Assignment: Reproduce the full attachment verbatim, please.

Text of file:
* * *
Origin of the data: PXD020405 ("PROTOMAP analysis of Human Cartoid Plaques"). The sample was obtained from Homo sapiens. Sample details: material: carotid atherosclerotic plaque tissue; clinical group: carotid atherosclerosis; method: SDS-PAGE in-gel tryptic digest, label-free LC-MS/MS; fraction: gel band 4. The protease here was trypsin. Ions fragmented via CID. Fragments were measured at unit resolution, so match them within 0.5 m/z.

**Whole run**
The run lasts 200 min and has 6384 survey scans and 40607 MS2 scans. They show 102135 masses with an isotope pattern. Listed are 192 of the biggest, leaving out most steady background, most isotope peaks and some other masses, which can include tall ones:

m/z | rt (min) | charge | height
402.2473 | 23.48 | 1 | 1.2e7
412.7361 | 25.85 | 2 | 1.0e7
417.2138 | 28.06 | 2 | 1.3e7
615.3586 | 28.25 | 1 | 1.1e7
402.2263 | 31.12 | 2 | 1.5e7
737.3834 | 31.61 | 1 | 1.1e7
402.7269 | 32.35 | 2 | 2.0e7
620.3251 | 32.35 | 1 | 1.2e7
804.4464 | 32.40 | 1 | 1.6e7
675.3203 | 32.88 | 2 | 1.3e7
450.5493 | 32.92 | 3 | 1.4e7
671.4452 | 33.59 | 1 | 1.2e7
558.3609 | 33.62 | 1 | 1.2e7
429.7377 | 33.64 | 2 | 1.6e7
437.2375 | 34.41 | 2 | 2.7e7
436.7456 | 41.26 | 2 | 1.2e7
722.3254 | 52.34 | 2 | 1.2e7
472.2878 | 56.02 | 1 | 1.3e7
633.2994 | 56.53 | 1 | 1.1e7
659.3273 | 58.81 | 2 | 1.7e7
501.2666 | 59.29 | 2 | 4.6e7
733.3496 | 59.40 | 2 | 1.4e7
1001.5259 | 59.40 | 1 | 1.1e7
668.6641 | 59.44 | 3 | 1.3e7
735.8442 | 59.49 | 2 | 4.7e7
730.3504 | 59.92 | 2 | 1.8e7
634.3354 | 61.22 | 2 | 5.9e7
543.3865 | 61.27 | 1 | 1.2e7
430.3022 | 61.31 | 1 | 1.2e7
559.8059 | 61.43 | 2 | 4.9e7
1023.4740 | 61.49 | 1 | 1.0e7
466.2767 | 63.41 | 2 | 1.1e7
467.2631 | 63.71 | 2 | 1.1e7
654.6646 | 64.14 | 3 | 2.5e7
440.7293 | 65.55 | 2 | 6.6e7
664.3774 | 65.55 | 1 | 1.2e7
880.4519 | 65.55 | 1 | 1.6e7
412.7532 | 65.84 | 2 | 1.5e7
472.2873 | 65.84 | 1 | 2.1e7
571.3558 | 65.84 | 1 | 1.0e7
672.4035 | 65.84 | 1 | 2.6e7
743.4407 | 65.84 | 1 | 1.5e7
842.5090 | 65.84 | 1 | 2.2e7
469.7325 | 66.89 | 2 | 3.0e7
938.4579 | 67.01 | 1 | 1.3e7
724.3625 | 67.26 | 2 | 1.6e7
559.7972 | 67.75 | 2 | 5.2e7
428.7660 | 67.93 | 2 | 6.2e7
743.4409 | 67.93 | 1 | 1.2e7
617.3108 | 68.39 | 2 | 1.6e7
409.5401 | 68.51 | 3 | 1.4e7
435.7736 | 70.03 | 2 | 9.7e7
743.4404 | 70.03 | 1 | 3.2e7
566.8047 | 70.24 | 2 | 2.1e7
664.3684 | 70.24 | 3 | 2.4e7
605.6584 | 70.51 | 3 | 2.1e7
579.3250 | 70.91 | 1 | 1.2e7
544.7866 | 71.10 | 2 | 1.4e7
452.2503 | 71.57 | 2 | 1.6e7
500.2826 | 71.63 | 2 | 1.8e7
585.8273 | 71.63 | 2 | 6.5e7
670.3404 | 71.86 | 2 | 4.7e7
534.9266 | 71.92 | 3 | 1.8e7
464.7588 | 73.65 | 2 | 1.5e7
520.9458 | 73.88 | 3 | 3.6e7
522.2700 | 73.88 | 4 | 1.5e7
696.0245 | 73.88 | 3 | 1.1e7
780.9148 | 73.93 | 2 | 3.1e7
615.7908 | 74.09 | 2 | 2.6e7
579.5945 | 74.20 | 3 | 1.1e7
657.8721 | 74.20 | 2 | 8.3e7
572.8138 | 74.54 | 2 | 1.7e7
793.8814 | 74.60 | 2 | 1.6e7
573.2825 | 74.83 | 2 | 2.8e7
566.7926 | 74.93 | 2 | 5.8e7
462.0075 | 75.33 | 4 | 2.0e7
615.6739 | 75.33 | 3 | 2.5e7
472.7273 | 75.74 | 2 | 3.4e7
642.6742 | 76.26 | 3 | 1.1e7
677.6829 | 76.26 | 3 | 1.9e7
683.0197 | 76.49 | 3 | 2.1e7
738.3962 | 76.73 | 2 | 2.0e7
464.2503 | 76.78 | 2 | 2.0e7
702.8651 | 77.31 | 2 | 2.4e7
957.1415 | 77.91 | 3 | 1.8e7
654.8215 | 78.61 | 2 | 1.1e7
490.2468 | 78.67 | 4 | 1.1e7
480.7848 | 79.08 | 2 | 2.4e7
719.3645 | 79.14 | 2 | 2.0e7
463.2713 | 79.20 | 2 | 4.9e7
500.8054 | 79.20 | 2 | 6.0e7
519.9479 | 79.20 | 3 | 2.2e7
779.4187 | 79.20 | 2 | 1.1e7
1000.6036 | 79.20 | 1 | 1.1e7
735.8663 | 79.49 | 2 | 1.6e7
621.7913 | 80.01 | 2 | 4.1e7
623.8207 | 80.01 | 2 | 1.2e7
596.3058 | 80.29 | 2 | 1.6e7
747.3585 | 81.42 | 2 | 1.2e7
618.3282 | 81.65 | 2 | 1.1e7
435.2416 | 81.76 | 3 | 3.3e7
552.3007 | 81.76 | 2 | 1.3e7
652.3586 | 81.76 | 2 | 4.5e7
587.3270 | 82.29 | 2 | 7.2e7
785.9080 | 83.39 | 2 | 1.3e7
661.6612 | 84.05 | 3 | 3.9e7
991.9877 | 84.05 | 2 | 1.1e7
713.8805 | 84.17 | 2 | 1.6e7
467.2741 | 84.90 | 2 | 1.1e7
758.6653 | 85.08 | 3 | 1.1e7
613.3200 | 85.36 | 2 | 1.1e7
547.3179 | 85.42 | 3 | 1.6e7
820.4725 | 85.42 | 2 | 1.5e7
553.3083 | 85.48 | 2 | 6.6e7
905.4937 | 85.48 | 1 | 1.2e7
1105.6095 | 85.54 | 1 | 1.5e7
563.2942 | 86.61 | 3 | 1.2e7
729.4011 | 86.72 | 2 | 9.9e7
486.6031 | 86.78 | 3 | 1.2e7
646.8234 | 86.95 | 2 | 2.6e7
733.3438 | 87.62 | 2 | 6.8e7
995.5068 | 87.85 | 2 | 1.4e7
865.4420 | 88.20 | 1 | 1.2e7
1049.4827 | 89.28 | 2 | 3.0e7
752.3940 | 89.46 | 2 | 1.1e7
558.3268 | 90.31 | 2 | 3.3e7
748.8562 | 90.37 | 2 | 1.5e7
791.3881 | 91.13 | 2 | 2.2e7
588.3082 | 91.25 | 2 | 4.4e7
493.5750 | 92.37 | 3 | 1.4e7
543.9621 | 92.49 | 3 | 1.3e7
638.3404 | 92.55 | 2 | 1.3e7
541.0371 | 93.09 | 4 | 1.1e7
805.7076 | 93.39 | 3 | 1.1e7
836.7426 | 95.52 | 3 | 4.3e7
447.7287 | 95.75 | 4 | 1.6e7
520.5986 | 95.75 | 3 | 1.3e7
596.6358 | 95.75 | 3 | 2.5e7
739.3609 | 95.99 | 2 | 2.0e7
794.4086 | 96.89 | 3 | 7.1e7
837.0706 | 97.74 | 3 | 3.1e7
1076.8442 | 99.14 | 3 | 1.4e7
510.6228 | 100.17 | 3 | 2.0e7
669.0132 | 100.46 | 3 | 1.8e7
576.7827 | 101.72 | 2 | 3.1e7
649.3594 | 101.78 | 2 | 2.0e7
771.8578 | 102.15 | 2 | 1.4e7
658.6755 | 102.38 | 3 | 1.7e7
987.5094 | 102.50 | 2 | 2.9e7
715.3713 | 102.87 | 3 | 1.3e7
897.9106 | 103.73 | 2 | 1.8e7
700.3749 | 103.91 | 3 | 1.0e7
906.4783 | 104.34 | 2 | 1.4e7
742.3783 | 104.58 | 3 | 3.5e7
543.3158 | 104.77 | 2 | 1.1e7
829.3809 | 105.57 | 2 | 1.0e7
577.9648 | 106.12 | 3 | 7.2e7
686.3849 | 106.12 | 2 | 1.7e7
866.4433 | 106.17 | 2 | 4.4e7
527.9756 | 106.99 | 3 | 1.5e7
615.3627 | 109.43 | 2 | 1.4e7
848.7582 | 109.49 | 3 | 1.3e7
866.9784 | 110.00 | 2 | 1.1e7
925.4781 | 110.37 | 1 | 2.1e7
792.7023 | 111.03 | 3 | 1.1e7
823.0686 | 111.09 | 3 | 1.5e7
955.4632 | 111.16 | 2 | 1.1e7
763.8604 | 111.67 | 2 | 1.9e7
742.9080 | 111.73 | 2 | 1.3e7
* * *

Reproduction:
Origin of the data: PXD020405 ("PROTOMAP analysis of Human Cartoid Plaques"). The sample was obtained from Homo sapiens. Sample details: material: carotid atherosclerotic plaque tissue; clinical group: carotid atherosclerosis; method: SDS-PAGE in-gel tryptic digest, label-free LC-MS/MS; fraction: gel band 4. The protease here was trypsin. Ions fragmented via CID. Fragments were measured at unit resolution, so match them within 0.5 m/z.

**Whole run**
The run lasts 200 min and has 6384 survey scans and 40607 MS2 scans. They show 102135 masses with an isotope pattern. Listed are 192 of the biggest, leaving out most steady background, most isotope peaks and some other masses, which can include tall ones:

m/z | rt (min) | charge | height
402.2473 | 23.48 | 1 | 1.2e7
412.7361 | 25.85 | 2 | 1.0e7
417.2138 | 28.06 | 2 | 1.3e7
615.3586 | 28.25 | 1 | 1.1e7
402.2263 | 31.12 | 2 | 1.5e7
737.3834 | 31.61 | 1 | 1.1e7
402.7269 | 32.35 | 2 | 2.0e7
620.3251 | 32.35 | 1 | 1.2e7
804.4464 | 32.40 | 1 | 1.6e7
675.3203 | 32.88 | 2 | 1.3e7
450.5493 | 32.92 | 3 | 1.4e7
671.4452 | 33.59 | 1 | 1.2e7
558.3609 | 33.62 | 1 | 1.2e7
429.7377 | 33.64 | 2 | 1.6e7
437.2375 | 34.41 | 2 | 2.7e7
436.7456 | 41.26 | 2 | 1.2e7
722.3254 | 52.34 | 2 | 1.2e7
472.2878 | 56.02 | 1 | 1.3e7
633.2994 | 56.53 | 1 | 1.1e7
659.3273 | 58.81 | 2 | 1.7e7
501.2666 | 59.29 | 2 | 4.6e7
733.3496 | 59.40 | 2 | 1.4e7
1001.5259 | 59.40 | 1 | 1.1e7
668.6641 | 59.44 | 3 | 1.3e7
735.8442 | 59.49 | 2 | 4.7e7
730.3504 | 59.92 | 2 | 1.8e7
634.3354 | 61.22 | 2 | 5.9e7
543.3865 | 61.27 | 1 | 1.2e7
430.3022 | 61.31 | 1 | 1.2e7
559.8059 | 61.43 | 2 | 4.9e7
1023.4740 | 61.49 | 1 | 1.0e7
466.2767 | 63.41 | 2 | 1.1e7
467.2631 | 63.71 | 2 | 1.1e7
654.6646 | 64.14 | 3 | 2.5e7
440.7293 | 65.55 | 2 | 6.6e7
664.3774 | 65.55 | 1 | 1.2e7
880.4519 | 65.55 | 1 | 1.6e7
412.7532 | 65.84 | 2 | 1.5e7
472.2873 | 65.84 | 1 | 2.1e7
571.3558 | 65.84 | 1 | 1.0e7
672.4035 | 65.84 | 1 | 2.6e7
743.4407 | 65.84 | 1 | 1.5e7
842.5090 | 65.84 | 1 | 2.2e7
469.7325 | 66.89 | 2 | 3.0e7
938.4579 | 67.01 | 1 | 1.3e7
724.3625 | 67.26 | 2 | 1.6e7
559.7972 | 67.75 | 2 | 5.2e7
428.7660 | 67.93 | 2 | 6.2e7
743.4409 | 67.93 | 1 | 1.2e7
617.3108 | 68.39 | 2 | 1.6e7
409.5401 | 68.51 | 3 | 1.4e7
435.7736 | 70.03 | 2 | 9.7e7
743.4404 | 70.03 | 1 | 3.2e7
566.8047 | 70.24 | 2 | 2.1e7
664.3684 | 70.24 | 3 | 2.4e7
605.6584 | 70.51 | 3 | 2.1e7
579.3250 | 70.91 | 1 | 1.2e7
544.7866 | 71.10 | 2 | 1.4e7
452.2503 | 71.57 | 2 | 1.6e7
500.2826 | 71.63 | 2 | 1.8e7
585.8273 | 71.63 | 2 | 6.5e7
670.3404 | 71.86 | 2 | 4.7e7
534.9266 | 71.92 | 3 | 1.8e7
464.7588 | 73.65 | 2 | 1.5e7
520.9458 | 73.88 | 3 | 3.6e7
522.2700 | 73.88 | 4 | 1.5e7
696.0245 | 73.88 | 3 | 1.1e7
780.9148 | 73.93 | 2 | 3.1e7
615.7908 | 74.09 | 2 | 2.6e7
579.5945 | 74.20 | 3 | 1.1e7
657.8721 | 74.20 | 2 | 8.3e7
572.8138 | 74.54 | 2 | 1.7e7
793.8814 | 74.60 | 2 | 1.6e7
573.2825 | 74.83 | 2 | 2.8e7
566.7926 | 74.93 | 2 | 5.8e7
462.0075 | 75.33 | 4 | 2.0e7
615.6739 | 75.33 | 3 | 2.5e7
472.7273 | 75.74 | 2 | 3.4e7
642.6742 | 76.26 | 3 | 1.1e7
677.6829 | 76.26 | 3 | 1.9e7
683.0197 | 76.49 | 3 | 2.1e7
738.3962 | 76.73 | 2 | 2.0e7
464.2503 | 76.78 | 2 | 2.0e7
702.8651 | 77.31 | 2 | 2.4e7
957.1415 | 77.91 | 3 | 1.8e7
654.8215 | 78.61 | 2 | 1.1e7
490.2468 | 78.67 | 4 | 1.1e7
480.7848 | 79.08 | 2 | 2.4e7
719.3645 | 79.14 | 2 | 2.0e7
463.2713 | 79.20 | 2 | 4.9e7
500.8054 | 79.20 | 2 | 6.0e7
519.9479 | 79.20 | 3 | 2.2e7
779.4187 | 79.20 | 2 | 1.1e7
1000.6036 | 79.20 | 1 | 1.1e7
735.8663 | 79.49 | 2 | 1.6e7
621.7913 | 80.01 | 2 | 4.1e7
623.8207 | 80.01 | 2 | 1.2e7
596.3058 | 80.29 | 2 | 1.6e7
747.3585 | 81.42 | 2 | 1.2e7
618.3282 | 81.65 | 2 | 1.1e7
435.2416 | 81.76 | 3 | 3.3e7
552.3007 | 81.76 | 2 | 1.3e7
652.3586 | 81.76 | 2 | 4.5e7
587.3270 | 82.29 | 2 | 7.2e7
785.9080 | 83.39 | 2 | 1.3e7
661.6612 | 84.05 | 3 | 3.9e7
991.9877 | 84.05 | 2 | 1.1e7
713.8805 | 84.17 | 2 | 1.6e7
467.2741 | 84.90 | 2 | 1.1e7
758.6653 | 85.08 | 3 | 1.1e7
613.3200 | 85.36 | 2 | 1.1e7
547.3179 | 85.42 | 3 | 1.6e7
820.4725 | 85.42 | 2 | 1.5e7
553.3083 | 85.48 | 2 | 6.6e7
905.4937 | 85.48 | 1 | 1.2e7
1105.6095 | 85.54 | 1 | 1.5e7
563.2942 | 86.61 | 3 | 1.2e7
729.4011 | 86.72 | 2 | 9.9e7
486.6031 | 86.78 | 3 | 1.2e7
646.8234 | 86.95 | 2 | 2.6e7
733.3438 | 87.62 | 2 | 6.8e7
995.5068 | 87.85 | 2 | 1.4e7
865.4420 | 88.20 | 1 | 1.2e7
1049.4827 | 89.28 | 2 | 3.0e7
752.3940 | 89.46 | 2 | 1.1e7
558.3268 | 90.31 | 2 | 3.3e7
748.8562 | 90.37 | 2 | 1.5e7
791.3881 | 91.13 | 2 | 2.2e7
588.3082 | 91.25 | 2 | 4.4e7
493.5750 | 92.37 | 3 | 1.4e7
543.9621 | 92.49 | 3 | 1.3e7
638.3404 | 92.55 | 2 | 1.3e7
541.0371 | 93.09 | 4 | 1.1e7
805.7076 | 93.39 | 3 | 1.1e7
836.7426 | 95.52 | 3 | 4.3e7
447.7287 | 95.75 | 4 | 1.6e7
520.5986 | 95.75 | 3 | 1.3e7
596.6358 | 95.75 | 3 | 2.5e7
739.3609 | 95.99 | 2 | 2.0e7
794.4086 | 96.89 | 3 | 7.1e7
837.0706 | 97.74 | 3 | 3.1e7
1076.8442 | 99.14 | 3 | 1.4e7
510.6228 | 100.17 | 3 | 2.0e7
669.0132 | 100.46 | 3 | 1.8e7
576.7827 | 101.72 | 2 | 3.1e7
649.3594 | 101.78 | 2 | 2.0e7
771.8578 | 102.15 | 2 | 1.4e7
658.6755 | 102.38 | 3 | 1.7e7
987.5094 | 102.50 | 2 | 2.9e7
715.3713 | 102.87 | 3 | 1.3e7
897.9106 | 103.73 | 2 | 1.8e7
700.3749 | 103.91 | 3 | 1.0e7
906.4783 | 104.34 | 2 | 1.4e7
742.3783 | 104.58 | 3 | 3.5e7
543.3158 | 104.77 | 2 | 1.1e7
829.3809 | 105.57 | 2 | 1.0e7
577.9648 | 106.12 | 3 | 7.2e7
686.3849 | 106.12 | 2 | 1.7e7
866.4433 | 106.17 | 2 | 4.4e7
527.9756 | 106.99 | 3 | 1.5e7
615.3627 | 109.43 | 2 | 1.4e7
848.7582 | 109.49 | 3 | 1.3e7
866.9784 | 110.00 | 2 | 1.1e7
925.4781 | 110.37 | 1 | 2.1e7
792.7023 | 111.03 | 3 | 1.1e7
823.0686 | 111.09 | 3 | 1.5e7
955.4632 | 111.16 | 2 | 1.1e7
763.8604 | 111.67 | 2 | 1.9e7
742.9080 | 111.73 | 2 | 1.3e7